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Globalization: Threat To The Environment
Globalization: Threat To The Environment
Global change has become a popular word in scientific debates on long-range structural change in the earth’s ecology. Globalization has in the past played a major role in the controversial environmental debates. Many problems resulted in this area of discussion, in regard to the intricate linkages between globalization, government, trade and transport, and environmental decay.
The current debate on the environmental effects of globalization is particularly concerned with the question whether a worldwide liberalization of trade may provoke environmental collapse. Three major environmental concerns related to trade are the domestic environmental effects caused by the use of imported products, the foreign environmental effects caused by the production of exported goods, and the environmental effects caused by transport movements needed for international trade.
In a democratic society, the citizens presume the right to make laws that reflect their deepest values, yet this is no longer the case. With the emergence of the World Trade Organization (WTO), democracy has been abandoned. It no longer matters what the democratic societies want, but what the global corporations want.
Created in 1994, the WTO is already among the most powerful, reserved, undemocratic bodies on earth. It has been granted with vast powers, which include the right to judge whether laws of nations are impairments to trade, by WTO standards. They rule laws concerning public health, food safety, small business, labor standards, culture, human rights, and other social and economic procedures (Krugman and Obstfeld 23). If any of these laws proved to be harming to trade, the WTO can demand their nullification, or enforce very harsh sanctions.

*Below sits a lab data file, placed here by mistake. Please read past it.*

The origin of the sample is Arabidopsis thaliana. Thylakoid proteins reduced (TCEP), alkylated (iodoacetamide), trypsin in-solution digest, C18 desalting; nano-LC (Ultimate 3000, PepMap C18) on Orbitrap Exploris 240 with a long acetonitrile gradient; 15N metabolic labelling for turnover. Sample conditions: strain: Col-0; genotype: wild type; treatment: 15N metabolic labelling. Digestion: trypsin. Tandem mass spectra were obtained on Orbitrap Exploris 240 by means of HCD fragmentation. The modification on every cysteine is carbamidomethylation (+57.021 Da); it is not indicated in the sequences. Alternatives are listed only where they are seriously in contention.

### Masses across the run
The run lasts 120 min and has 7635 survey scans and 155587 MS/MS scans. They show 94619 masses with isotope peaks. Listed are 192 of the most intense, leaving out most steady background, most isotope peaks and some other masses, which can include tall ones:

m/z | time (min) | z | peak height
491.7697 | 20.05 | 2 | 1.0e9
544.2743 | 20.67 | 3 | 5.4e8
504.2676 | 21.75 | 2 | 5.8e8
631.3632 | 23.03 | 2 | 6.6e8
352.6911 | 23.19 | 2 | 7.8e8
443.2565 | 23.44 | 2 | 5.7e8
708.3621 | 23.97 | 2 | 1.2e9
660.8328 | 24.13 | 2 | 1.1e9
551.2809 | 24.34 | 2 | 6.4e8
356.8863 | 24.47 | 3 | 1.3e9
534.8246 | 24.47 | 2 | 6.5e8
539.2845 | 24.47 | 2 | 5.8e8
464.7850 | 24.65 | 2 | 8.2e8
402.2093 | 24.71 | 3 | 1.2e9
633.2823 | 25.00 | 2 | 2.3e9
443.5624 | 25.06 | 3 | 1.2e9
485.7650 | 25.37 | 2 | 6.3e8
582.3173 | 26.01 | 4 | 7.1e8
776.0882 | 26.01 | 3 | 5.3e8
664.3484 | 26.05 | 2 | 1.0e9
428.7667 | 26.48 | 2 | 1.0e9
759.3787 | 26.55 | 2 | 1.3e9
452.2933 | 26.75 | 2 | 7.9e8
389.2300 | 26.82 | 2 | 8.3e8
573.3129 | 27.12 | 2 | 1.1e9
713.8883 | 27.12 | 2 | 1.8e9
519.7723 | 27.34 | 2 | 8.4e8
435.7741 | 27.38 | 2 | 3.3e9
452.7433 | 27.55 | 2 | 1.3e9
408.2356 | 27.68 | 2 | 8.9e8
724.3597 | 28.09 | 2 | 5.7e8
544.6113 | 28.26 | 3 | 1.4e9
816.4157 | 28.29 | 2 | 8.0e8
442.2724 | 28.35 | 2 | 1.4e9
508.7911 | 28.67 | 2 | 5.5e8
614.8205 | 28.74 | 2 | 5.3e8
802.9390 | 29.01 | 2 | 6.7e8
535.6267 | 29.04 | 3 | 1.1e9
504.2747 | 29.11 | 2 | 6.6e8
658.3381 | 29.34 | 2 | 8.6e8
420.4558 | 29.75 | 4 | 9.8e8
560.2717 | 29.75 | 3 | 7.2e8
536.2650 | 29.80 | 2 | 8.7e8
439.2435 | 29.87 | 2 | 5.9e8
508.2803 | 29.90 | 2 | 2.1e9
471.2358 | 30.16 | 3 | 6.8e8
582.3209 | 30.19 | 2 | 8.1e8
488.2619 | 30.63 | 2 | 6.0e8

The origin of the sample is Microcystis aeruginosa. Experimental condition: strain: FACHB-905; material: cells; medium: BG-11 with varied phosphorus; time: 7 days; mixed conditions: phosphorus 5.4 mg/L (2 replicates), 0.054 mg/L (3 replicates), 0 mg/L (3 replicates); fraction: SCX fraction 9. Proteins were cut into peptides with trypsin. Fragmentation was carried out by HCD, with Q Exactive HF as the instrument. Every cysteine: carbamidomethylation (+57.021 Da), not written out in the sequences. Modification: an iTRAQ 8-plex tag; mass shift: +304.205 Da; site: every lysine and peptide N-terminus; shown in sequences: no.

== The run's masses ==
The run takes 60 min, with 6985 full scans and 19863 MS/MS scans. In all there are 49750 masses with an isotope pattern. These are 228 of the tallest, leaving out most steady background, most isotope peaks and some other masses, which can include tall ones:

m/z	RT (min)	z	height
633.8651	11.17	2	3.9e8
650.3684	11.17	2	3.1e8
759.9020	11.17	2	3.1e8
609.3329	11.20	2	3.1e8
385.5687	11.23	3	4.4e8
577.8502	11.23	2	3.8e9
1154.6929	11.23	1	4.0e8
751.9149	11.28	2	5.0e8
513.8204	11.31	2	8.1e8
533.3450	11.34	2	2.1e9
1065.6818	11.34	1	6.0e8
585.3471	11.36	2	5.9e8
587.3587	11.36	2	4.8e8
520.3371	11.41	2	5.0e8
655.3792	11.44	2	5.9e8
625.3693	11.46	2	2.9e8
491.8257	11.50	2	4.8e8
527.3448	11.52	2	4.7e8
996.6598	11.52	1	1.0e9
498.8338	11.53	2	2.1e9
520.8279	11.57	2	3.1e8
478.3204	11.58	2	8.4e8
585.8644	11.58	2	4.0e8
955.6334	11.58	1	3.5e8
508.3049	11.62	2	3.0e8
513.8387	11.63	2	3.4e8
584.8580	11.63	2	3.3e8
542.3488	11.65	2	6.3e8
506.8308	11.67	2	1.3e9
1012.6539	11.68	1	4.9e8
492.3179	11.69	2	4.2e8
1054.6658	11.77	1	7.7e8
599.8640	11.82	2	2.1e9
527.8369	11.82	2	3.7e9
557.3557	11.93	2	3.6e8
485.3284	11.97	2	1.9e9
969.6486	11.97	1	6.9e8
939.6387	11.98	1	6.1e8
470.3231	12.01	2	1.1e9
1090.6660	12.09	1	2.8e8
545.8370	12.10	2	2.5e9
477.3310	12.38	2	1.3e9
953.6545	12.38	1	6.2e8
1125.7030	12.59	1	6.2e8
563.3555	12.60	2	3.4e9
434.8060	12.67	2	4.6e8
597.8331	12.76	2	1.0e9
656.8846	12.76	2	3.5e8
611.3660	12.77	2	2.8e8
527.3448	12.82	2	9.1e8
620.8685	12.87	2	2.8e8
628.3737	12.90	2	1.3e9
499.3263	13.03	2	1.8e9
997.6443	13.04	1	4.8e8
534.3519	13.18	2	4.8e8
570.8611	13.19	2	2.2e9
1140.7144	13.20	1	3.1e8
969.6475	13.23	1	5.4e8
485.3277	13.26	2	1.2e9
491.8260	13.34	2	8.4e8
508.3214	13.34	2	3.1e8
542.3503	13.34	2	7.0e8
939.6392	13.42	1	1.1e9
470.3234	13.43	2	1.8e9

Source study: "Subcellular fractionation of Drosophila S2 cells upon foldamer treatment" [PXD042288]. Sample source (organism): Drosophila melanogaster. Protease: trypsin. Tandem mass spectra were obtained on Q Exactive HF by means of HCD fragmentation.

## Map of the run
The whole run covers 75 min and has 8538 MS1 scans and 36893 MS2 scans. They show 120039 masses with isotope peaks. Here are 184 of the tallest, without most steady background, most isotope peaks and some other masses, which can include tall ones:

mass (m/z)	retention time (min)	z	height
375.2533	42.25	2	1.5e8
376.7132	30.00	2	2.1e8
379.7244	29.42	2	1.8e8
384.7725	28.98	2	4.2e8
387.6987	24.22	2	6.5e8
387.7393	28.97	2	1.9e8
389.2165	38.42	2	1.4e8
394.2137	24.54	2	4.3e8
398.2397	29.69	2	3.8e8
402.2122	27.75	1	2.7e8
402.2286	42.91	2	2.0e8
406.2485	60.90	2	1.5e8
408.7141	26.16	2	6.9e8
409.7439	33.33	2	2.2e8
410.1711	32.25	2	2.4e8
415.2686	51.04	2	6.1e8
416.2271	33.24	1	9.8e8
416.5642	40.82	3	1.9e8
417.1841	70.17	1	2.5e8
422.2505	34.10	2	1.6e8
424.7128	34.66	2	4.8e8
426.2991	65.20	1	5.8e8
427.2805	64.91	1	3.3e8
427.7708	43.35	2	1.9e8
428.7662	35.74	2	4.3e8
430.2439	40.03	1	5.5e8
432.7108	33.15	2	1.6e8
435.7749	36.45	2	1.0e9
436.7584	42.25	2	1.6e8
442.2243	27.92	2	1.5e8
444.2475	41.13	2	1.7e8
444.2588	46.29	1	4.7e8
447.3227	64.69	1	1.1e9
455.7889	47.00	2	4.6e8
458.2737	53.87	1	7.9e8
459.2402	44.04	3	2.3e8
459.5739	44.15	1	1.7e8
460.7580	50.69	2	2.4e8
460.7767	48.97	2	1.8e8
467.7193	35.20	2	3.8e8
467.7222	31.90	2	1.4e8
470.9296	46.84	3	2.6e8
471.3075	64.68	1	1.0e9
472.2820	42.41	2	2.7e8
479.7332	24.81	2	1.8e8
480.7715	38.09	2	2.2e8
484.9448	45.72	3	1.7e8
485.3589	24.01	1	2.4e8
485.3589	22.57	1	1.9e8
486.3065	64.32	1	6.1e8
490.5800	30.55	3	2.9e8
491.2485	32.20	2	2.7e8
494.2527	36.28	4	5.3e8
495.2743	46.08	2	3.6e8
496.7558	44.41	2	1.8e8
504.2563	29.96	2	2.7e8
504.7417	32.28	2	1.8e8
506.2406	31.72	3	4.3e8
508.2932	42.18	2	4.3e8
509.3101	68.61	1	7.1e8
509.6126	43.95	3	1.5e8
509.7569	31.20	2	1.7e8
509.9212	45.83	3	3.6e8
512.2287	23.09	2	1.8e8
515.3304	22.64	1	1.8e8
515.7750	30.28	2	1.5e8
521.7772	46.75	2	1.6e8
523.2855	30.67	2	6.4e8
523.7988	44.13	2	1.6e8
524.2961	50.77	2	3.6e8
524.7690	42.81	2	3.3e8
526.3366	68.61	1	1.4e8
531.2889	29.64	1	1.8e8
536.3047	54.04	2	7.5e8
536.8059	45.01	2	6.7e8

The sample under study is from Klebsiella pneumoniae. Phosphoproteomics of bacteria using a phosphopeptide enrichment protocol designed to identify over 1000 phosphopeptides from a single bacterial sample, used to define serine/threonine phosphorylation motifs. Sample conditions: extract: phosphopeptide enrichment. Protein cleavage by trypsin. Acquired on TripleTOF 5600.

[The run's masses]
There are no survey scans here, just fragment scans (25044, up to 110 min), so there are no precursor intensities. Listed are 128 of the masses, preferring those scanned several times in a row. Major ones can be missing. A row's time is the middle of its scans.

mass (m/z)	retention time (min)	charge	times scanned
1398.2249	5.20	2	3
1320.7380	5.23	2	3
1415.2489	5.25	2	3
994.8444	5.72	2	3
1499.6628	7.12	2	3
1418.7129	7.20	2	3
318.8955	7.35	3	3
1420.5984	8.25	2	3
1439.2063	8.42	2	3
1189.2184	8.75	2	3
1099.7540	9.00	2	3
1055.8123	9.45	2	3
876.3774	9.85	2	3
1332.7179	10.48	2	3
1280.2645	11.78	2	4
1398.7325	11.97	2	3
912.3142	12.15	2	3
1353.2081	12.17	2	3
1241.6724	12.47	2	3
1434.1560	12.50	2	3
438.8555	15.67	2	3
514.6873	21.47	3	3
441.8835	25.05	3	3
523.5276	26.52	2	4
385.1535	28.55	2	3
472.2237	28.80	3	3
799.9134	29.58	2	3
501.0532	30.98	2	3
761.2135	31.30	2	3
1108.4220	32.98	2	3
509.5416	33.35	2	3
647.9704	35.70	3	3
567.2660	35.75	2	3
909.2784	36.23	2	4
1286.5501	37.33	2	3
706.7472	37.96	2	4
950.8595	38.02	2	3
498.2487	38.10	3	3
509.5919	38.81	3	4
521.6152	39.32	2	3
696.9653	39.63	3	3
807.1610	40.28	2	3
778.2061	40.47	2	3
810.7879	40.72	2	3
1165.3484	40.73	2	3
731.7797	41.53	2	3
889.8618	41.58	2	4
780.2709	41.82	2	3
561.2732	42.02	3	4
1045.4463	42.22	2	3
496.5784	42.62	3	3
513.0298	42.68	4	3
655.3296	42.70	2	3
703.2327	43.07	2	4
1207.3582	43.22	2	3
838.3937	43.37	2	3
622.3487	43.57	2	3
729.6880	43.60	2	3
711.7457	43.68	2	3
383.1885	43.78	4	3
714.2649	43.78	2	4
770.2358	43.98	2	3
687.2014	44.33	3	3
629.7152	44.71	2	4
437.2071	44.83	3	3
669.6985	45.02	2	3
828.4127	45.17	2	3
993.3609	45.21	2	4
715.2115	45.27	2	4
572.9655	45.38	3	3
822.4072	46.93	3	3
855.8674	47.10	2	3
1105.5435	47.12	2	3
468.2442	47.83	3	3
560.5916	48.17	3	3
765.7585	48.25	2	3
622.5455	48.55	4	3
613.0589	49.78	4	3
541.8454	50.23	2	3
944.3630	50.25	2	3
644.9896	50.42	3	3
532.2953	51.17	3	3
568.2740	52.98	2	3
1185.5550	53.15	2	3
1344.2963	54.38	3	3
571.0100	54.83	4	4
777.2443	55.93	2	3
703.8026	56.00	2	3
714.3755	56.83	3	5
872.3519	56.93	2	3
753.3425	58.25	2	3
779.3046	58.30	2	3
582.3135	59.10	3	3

Trade should be a tool to achieve shared human aspirations, to improve standards living and to enhance the quality of life. Trade rules should not provide a license to degrade the world or force it to trade away those things that value the most, like clean air, clean water, wild life, and wild places (30).
Yet, currently international rules can prevent America and other nations from rejecting imported products that are harvested or produced in ways that don’t meet tough environmental standards.
For example, the WTO preached that the regulations under the U.S. Clean Air Act, which set high standards against polluting gasoline, did not accommodate with WTO rules. It judged that it was unfair for the foreign oil companies that produced contaminated oil. As a result, the U.S. government rewrote the regulations so that automobile can give off polluting exhaust.
Another WTO ruling that produced harm to the environment is the Marine Mammal Protection Act, specifically the provision that protects dolphins from being slaughtered by tuna fisherman, was found disagreeable. Ultimately, these authorized rules will determine whether the United States can prevent Great Lake water from being sold to the highest bidder or whether nations can reject imported shrimp caught in nets that catch and drown endangered sea turtles (Veen-Groot and Nijkamp 334). Soon, we can expect challenges against American laws controlling pesticide use, protecting community water rights, and banning raw log exports, which saves both forests and processing jobs. Not only are these ruling made upon the United States, but also in other countries worldwide. In Japan, the WTO ruled against them for refusing imports of fruit products that carry dangerous invasive species.
Thus, because of these harsh rulings made by the WTO on several environmental acts, many nations are now frightened to contradict the corporations. By not proposing anymore health laws against these corporations, the environment could get worse year by year. This also gave advantages to the corporations, since this help them escape from democratic laws that regulate their activities.
The rise in worldwide trade and the increasing interaction between countries previously separated by trade barriers have stimulated a significant increase in transportation progresses at all geographical levels. This has caused a wide variety of threats to the environment. Thus, a demanding problem of globalization is formed by environmental decay caused by the rise in international transportation (339).